The COVID-19 pandemic has spurred a new wave of digital threats as cyber-privacy criminals scramble to cash in on heightened anxieties. A large number of businesses are already falling prey to fraud and online scams because of work-from-home measures.
While fraud has always been an unfortunate reality for businesses before the coronavirus pandemic, it has kicked things into high gear as bad actors have mobilized on all digital fronts to take advantage of distracted operations and gain access to personal data and computer systems.
Cyber-privacy criminals are using all kinds of tools at their disposal to trick users into parting with confidential information, including calls, text messages, and e-mails. To make matters worse, a large number of coronavirus-related phishing emails are being mass-circuited right now, making it easier or malicious content to pass through undetected. Cyber-privacy criminals are capitalizing on fear and confusion, knowing their targets are more likely to overlook certain things they would usually spot in calmer times.
According to the New York Times, many opportunistic businesses are now creating new sites with names that include “corona” or “covid”.
Many people are searching for information online related to COVID-19. The mad dash for such information has resulted in what the WHO calls an ‘infodemic’, in which online users have to deal with fake information that is being mass circulated on the internet. This makes it nearly impossible to find credible sources with accurate information.
In the UK, the National Cyber Security Center (NCSC) reportedly uncovered new and emerging digital threats, the most prominent involved cybercriminals sending fake emails purporting to be from popular video conferencing services such as Microsoft Teams and Zoom.
One prominent attack was seen in Mongolia and primarily targeted employees in the public sector. The attack vector utilized an email and an RTF file, posing as the Ministry of Foreign Affairs. The phishing email and document looked authentic enough, but clicking the file triggered a malicious program that spread on the user’s computer and ran every time they opened Microsoft Word.
The malicious program allowed hackers to remotely gain control over the user’s device, uploading even more malicious software and instructions. The hackers would then steal data or plan further attacks. This is bad news for businesses that plan on using work-from-home policies to practice social distancing.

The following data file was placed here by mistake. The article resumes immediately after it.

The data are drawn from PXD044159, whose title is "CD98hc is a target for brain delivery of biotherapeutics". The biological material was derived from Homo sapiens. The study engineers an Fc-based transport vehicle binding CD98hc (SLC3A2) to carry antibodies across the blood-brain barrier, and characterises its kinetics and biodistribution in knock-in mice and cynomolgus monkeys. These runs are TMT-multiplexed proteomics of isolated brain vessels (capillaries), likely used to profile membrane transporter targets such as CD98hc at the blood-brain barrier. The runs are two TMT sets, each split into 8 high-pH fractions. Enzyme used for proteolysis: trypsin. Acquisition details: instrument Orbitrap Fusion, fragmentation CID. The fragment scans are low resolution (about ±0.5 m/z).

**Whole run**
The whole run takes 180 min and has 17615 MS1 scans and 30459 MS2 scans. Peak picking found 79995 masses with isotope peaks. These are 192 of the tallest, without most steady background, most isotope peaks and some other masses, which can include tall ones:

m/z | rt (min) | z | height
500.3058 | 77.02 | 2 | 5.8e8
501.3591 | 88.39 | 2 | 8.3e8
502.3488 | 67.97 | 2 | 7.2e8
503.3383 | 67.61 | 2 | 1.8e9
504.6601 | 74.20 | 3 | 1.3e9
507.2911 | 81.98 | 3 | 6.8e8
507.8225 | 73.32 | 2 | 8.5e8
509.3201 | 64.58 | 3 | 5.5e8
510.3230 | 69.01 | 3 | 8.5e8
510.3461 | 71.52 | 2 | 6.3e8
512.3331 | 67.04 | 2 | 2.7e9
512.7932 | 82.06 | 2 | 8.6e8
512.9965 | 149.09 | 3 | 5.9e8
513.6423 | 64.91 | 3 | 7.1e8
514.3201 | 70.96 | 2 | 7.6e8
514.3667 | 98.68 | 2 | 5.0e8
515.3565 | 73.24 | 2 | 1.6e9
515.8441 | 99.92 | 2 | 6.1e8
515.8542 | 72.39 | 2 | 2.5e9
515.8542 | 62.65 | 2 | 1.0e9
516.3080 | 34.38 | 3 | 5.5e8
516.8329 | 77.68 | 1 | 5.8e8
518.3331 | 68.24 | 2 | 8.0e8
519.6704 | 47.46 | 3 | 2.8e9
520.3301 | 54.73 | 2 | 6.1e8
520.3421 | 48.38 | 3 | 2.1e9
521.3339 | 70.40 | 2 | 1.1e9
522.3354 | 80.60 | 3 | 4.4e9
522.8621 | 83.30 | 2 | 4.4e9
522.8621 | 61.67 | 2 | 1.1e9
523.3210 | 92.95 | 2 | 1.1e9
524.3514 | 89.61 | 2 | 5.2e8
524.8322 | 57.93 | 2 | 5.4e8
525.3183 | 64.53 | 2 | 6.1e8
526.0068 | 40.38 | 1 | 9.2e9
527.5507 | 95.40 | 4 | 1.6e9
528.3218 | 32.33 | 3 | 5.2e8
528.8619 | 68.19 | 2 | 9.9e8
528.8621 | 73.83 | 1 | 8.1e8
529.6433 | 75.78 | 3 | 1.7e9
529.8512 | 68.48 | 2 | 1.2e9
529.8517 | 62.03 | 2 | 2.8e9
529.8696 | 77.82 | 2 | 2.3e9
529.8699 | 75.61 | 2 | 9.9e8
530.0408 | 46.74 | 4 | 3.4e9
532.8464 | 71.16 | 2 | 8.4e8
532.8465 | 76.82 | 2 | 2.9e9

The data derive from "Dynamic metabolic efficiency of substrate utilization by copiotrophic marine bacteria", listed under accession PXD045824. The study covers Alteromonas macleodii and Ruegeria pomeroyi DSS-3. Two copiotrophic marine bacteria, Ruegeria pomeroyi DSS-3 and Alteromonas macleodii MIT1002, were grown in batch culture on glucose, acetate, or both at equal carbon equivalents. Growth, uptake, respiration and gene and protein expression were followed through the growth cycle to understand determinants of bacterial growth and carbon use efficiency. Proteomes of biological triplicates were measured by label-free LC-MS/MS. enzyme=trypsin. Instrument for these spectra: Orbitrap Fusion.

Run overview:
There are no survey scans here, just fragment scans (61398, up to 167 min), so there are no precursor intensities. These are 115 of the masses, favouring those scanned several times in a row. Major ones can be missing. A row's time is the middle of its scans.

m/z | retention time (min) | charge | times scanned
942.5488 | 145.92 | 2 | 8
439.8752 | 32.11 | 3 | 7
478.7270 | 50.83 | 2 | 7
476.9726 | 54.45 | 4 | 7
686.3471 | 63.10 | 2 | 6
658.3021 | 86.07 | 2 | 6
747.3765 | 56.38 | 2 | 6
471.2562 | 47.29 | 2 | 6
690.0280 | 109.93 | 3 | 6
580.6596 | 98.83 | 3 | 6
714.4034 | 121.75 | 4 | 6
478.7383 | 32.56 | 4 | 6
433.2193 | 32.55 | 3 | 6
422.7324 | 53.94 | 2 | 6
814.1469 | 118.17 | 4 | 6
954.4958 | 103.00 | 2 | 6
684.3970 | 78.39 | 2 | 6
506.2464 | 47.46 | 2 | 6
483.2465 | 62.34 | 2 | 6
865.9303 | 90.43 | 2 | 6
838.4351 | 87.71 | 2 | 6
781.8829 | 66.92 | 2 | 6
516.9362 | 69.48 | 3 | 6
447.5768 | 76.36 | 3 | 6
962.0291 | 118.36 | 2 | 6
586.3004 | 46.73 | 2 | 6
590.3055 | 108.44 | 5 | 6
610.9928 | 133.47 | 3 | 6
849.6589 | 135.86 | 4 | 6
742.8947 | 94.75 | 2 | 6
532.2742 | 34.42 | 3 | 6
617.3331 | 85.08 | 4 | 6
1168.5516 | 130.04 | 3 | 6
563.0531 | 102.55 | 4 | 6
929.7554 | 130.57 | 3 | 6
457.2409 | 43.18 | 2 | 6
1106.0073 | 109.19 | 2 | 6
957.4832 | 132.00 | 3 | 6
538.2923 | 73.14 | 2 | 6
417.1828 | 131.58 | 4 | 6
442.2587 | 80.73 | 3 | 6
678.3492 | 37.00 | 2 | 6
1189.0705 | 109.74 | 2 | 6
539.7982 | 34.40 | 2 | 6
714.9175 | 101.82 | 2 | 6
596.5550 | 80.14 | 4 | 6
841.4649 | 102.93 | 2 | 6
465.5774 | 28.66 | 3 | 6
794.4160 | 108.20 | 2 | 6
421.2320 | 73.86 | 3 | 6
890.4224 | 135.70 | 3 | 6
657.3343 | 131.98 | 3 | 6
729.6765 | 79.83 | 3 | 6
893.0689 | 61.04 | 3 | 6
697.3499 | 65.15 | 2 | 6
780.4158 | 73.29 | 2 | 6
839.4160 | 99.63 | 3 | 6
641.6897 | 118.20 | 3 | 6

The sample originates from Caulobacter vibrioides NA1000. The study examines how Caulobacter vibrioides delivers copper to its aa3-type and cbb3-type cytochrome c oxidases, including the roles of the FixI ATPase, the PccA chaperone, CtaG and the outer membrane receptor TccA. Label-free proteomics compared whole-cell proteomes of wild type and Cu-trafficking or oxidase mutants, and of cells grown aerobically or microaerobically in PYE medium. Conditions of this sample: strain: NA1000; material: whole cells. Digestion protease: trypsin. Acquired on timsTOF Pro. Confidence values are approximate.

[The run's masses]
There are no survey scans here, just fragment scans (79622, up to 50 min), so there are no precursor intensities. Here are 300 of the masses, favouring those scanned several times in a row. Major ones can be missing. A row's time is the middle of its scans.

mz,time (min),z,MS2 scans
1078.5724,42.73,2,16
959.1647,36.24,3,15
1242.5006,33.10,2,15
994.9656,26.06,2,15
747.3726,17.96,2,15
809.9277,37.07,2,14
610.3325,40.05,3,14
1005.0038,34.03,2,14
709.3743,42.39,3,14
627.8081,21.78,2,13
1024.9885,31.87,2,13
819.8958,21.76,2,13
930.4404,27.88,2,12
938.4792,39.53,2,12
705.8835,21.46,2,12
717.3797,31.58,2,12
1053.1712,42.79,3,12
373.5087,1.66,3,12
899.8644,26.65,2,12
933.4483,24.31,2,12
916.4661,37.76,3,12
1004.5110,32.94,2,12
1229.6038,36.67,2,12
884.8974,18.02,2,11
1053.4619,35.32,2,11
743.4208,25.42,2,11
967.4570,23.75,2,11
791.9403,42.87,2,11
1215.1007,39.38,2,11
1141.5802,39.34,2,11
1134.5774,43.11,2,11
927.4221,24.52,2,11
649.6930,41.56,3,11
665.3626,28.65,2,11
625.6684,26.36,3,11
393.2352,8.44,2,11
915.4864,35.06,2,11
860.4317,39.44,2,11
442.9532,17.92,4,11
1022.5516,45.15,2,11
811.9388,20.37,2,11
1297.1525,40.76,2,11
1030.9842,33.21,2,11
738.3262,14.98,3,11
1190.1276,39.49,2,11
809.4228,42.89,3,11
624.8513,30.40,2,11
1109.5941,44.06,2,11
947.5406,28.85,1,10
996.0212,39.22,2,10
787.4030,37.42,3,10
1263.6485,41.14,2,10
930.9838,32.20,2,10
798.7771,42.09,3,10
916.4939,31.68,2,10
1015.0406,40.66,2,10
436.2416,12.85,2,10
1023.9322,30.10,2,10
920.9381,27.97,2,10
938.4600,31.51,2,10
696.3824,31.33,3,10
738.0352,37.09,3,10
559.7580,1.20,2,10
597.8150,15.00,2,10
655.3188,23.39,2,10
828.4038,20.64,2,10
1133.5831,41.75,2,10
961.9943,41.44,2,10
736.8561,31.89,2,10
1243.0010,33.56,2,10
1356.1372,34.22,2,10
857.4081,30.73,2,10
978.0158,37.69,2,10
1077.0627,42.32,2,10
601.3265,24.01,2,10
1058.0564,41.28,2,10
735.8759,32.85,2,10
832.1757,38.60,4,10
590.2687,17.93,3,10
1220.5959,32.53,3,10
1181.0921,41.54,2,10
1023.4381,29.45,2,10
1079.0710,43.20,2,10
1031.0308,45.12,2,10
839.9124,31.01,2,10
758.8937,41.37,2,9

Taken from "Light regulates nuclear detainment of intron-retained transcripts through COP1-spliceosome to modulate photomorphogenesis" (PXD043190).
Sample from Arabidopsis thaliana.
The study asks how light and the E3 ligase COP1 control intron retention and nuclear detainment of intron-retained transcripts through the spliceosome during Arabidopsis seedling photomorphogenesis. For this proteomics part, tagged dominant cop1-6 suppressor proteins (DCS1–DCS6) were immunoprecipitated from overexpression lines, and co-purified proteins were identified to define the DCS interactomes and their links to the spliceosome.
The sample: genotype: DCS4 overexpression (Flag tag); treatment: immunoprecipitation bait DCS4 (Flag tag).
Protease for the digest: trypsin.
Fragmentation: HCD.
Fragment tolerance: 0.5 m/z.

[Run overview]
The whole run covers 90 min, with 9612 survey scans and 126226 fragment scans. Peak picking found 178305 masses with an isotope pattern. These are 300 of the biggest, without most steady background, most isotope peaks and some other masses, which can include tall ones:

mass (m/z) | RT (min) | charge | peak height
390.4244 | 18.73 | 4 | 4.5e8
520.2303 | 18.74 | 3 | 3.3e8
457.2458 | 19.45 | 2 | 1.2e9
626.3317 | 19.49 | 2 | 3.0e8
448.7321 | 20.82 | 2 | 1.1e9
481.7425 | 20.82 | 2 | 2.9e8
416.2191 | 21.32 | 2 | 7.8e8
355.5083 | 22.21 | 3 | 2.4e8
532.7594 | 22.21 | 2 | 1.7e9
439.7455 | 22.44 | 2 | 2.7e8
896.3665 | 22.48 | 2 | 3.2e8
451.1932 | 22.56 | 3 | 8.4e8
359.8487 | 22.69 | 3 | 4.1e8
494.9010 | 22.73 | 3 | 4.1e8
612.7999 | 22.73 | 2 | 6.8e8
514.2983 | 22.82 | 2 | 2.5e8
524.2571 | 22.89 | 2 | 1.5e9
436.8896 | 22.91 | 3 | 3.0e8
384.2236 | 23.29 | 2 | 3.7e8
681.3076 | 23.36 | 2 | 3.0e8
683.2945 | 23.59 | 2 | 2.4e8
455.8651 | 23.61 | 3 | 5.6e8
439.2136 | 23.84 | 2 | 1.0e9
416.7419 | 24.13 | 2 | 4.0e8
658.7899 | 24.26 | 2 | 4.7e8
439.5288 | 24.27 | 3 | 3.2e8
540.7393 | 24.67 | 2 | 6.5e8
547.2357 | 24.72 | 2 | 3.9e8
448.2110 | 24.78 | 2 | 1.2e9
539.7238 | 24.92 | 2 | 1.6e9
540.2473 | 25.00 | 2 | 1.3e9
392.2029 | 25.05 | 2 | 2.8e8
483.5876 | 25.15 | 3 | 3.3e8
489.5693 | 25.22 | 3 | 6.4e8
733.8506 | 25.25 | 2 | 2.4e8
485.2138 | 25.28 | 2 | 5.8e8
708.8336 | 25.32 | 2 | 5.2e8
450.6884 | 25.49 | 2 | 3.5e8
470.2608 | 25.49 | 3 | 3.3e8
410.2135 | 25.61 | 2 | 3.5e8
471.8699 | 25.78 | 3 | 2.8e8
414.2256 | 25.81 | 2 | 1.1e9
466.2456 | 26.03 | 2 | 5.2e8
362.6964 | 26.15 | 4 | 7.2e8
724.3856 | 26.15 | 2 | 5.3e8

A significant proportion of new scams are the ones that impersonate health organizations and governmental departments, looking to exploit employees who work from home.
They primarily target health care facilities and hospitals, which are already being tested by the coronavirus pandemic. Hospitals rely heavily on technology to diagnose illnesses, access sensitive records, and use healthcare equipment. In one case, hackers managed to compromise the Czech Republic’s second-biggest hospital for almost two weeks.
It is not easy to quantify the number of attacks that are being carried out or the number of victims who are being affected, clearly new attacks are being reported every day. Major companies like Zoom, Capital One, and Equifax have experienced data breaches.
Since more businesses are utilizing social distancing measures to curb the spread of COVID-19, they are experiencing a new paradigm shift that will affect online security. Their employees are no longer within their corporate borders and it has become easier for hackers to lure end-users to take action on emails and links that have been shared via social media.
Cyber-privacy is a major concern for organizations because most attacks take place at the end-user level. The coronavirus pandemic has exposed IT teams to more challenges that now include:
As a result, many organizations are now turning to advanced endpoint protection solutions to not only protect user information but stay compliant with privacy regulations.
By partnering with CSR, you can utilize a rare combination of easy-to-use data privacy tools that seamlessly integrate with your core business.
These tools are extremely effective because they evolve as rapidly as the attack vectors used by hackers to propagate security breaches.
Regulatory bodies make it very clear that businesses should do all they can to protect personal consumer data safe. Just because the coronavirus pandemic is in full gear does not mean that organizations can relax their security features. In addition, make sure you have effective email and network protection that filters out dangerous file types and malware attacks.
If you want to learn more about data breaches, get in touch with experts at CSR. Learn more here.